Sir Andrew Davis, conductor
Alan Opie, baritone
Emily Birsan, soprano
Barry Banks, tenor
Bergen Philharmonic Orchestra
Elgar: Scenes from the Saga of King Olaf
Elgar: The Banner of Saint George
After having recorded Elgar’s The Dream of Gerontius (‘Recording of the Month’ in BBC Music), Sir Andrew Davis now turns to two of the composer’s most popular early choral works: Scenes from the Saga of King Olaf and The Banner of Saint George. The recording was made soon after a successful performance, featuring the same ‘excellent Bergen Philharmonic’ and ‘outstanding’ vocal forces: the ‘imposing’ baritone Alan Opie, the ‘high, incisive tenor’ Barry Banks, singing ‘fearlessly in some quite challenging passages’, and the American soprano Emily Birsan, who sang ‘with radiant delicacy’ (The Daily Telegraph).
Dating from his years of ‘apprenticeship’, the two works shaped Elgar’s reputation as a leading orchestrator and most popular British composer of his time. The secular cantata Scenes from the Saga of King Olaf derives from Longfellow’s epic poem about Olaf Tryggvason, who became King of Norway in 995. While the text was heavily adapted and augmented, the use of sophisticated compositional techniques, such as extensive motivic work, resulted in music of great power and solemnity.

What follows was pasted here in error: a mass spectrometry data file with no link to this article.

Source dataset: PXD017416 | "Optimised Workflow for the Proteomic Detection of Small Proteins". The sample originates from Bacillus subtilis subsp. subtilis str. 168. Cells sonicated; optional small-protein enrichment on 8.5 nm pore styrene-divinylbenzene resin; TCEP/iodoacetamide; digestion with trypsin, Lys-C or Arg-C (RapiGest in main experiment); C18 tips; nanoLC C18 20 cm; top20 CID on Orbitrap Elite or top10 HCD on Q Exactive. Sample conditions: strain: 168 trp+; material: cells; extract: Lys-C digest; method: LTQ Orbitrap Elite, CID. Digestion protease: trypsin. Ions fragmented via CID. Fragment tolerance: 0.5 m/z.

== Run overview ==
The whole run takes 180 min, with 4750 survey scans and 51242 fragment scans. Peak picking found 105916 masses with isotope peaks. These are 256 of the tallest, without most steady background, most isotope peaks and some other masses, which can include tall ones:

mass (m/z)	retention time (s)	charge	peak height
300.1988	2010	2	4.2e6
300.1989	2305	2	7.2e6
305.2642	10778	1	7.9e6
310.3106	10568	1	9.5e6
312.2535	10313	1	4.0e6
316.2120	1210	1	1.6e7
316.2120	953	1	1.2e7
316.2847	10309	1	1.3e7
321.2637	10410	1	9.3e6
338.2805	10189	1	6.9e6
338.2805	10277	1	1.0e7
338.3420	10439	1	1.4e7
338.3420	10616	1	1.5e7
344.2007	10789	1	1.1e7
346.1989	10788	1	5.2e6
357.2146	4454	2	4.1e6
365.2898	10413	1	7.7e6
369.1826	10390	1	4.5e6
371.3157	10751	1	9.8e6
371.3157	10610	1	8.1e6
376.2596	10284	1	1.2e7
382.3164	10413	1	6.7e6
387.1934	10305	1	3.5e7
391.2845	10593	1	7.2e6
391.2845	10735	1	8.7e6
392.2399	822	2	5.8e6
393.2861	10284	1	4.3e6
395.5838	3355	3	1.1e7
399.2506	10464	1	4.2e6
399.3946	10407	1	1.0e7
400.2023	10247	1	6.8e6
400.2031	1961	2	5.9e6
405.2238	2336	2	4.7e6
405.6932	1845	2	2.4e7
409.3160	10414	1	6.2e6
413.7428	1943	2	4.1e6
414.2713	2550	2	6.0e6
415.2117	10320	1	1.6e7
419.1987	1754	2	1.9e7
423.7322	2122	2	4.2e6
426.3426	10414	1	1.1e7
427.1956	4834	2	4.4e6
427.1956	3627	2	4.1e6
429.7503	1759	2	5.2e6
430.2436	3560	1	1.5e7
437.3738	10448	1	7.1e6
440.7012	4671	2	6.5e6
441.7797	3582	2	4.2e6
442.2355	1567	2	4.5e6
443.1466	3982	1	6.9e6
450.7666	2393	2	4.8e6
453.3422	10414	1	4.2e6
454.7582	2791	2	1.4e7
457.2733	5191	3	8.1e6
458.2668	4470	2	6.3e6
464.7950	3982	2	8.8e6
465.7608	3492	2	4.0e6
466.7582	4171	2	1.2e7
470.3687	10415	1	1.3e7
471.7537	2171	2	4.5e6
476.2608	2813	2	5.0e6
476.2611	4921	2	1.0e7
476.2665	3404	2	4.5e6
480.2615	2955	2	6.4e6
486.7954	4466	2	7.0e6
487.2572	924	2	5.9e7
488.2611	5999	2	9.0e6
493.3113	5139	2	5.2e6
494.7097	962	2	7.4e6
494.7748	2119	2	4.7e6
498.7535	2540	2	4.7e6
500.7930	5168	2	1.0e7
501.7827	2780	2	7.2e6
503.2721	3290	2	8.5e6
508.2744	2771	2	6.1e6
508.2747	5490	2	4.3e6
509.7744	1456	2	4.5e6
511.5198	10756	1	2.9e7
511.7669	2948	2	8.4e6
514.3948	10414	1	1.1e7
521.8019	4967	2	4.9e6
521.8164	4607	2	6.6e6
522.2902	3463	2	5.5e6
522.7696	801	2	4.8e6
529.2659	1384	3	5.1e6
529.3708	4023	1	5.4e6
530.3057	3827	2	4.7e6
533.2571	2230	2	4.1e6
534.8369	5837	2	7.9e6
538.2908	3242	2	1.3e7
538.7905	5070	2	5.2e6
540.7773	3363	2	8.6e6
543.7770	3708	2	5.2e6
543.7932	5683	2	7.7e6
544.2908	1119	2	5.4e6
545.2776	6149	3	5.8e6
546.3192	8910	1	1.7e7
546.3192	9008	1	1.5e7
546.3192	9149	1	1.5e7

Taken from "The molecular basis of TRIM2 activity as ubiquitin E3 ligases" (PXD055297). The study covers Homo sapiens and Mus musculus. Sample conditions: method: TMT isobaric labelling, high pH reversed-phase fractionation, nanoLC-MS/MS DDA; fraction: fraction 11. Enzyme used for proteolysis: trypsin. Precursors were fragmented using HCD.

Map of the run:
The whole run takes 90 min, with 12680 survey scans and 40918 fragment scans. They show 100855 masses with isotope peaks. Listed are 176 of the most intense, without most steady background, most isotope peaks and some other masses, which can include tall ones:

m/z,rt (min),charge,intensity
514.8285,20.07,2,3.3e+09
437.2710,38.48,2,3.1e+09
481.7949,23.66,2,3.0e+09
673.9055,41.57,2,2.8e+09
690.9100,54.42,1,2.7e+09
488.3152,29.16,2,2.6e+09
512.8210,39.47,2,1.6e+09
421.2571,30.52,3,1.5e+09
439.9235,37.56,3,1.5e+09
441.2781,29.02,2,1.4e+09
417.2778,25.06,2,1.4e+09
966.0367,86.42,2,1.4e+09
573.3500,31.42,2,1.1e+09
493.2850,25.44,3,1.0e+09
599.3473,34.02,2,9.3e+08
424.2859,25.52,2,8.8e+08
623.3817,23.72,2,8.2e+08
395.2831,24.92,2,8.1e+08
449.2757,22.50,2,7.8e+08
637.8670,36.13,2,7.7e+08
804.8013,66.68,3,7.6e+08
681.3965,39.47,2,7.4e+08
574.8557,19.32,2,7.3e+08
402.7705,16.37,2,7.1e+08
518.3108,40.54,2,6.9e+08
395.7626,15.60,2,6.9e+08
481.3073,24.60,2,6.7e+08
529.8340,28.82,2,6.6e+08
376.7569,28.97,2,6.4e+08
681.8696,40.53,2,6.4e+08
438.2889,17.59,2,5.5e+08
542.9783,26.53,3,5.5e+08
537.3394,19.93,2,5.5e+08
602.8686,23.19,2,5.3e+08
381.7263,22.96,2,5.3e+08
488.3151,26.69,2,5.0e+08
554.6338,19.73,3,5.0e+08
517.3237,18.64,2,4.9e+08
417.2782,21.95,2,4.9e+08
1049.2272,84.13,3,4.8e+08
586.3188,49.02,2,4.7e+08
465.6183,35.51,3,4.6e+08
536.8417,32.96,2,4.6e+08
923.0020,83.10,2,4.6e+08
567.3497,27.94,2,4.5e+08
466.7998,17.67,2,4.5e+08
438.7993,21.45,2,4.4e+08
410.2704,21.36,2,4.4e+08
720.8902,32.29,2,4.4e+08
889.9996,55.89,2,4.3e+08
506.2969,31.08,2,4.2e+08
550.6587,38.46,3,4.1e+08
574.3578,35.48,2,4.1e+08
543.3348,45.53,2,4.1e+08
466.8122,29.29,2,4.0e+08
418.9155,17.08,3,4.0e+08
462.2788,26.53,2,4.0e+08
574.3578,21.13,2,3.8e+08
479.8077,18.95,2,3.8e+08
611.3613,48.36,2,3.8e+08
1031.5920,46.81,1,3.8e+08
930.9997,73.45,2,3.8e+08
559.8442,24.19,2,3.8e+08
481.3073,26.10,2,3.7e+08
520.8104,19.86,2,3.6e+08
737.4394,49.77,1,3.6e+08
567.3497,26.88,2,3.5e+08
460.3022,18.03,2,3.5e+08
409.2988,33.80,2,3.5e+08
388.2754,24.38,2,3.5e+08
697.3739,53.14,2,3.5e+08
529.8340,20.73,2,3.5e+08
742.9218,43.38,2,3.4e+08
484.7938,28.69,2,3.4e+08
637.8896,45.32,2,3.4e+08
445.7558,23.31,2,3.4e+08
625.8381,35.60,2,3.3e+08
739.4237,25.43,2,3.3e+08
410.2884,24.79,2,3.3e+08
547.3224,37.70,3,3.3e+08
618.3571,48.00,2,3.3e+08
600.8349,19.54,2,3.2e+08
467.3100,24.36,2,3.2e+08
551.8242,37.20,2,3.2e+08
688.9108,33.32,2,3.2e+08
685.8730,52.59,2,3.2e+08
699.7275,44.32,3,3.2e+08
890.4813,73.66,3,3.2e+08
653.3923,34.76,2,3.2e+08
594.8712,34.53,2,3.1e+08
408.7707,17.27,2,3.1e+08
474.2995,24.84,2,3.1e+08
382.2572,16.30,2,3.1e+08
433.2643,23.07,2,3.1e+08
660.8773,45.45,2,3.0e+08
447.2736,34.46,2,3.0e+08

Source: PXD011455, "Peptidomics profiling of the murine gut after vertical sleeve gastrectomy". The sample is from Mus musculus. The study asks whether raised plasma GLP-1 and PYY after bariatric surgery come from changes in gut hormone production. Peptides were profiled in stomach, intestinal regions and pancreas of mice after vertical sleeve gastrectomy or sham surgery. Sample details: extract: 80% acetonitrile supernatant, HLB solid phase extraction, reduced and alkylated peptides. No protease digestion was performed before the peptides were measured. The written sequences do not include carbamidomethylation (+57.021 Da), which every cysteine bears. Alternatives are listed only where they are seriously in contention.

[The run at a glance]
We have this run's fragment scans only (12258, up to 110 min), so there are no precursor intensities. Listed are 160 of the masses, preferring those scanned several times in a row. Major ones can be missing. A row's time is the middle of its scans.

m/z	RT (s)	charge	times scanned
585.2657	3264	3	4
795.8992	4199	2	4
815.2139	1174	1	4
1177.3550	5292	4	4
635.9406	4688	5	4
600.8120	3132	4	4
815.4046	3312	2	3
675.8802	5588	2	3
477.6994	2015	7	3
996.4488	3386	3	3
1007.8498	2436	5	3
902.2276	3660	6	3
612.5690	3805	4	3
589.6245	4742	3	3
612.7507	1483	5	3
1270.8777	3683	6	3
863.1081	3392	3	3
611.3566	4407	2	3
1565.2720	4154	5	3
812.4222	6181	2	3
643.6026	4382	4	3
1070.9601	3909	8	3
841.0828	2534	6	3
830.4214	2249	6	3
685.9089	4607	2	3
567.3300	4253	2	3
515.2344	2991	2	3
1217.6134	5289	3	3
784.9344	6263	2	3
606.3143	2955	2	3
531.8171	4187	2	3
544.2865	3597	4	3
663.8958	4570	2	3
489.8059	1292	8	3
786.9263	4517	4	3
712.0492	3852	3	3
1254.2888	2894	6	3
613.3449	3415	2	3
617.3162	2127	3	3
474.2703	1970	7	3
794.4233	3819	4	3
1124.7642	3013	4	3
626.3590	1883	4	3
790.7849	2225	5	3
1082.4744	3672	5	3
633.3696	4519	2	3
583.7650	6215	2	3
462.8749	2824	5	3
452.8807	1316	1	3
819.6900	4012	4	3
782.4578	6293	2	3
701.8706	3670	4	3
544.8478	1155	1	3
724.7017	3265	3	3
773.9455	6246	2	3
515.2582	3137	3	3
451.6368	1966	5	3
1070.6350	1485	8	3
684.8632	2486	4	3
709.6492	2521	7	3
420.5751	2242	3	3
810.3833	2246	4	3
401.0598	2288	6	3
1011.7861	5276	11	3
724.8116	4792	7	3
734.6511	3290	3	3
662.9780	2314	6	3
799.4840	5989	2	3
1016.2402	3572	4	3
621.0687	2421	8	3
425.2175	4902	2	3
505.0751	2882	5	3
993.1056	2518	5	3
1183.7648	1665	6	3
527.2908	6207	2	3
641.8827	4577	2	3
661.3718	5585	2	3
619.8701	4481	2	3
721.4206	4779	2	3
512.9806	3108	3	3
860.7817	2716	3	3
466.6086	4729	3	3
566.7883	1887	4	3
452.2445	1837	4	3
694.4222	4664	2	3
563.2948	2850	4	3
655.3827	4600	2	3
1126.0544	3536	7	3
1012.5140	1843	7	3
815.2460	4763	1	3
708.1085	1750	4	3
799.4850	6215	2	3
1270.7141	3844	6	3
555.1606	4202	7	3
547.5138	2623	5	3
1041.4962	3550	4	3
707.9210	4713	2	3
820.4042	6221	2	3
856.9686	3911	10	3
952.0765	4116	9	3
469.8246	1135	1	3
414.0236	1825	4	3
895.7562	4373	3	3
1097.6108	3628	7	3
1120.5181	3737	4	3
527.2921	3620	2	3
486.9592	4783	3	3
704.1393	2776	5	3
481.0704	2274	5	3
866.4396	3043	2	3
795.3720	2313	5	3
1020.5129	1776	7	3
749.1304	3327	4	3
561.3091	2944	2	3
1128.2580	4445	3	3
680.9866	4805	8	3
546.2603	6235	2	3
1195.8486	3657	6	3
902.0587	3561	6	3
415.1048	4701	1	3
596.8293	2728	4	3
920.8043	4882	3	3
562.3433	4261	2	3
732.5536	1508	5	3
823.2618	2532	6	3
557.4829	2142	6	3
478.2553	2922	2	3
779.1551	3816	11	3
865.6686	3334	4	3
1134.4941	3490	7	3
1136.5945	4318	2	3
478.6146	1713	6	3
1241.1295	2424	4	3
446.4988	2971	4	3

The ballad The Banner of Saint George is based on the story of Saint George of Cappadocia, as related by the Bristol poet Shapcott Wensley. It was commissioned by Britain’s leading publisher, Novello, and composed in only one month in 1896. Elgar overcame the prescriptive nature of the words and produced a work of lasting charm, the music rising above the material to create atmosphere, momentum, and colour.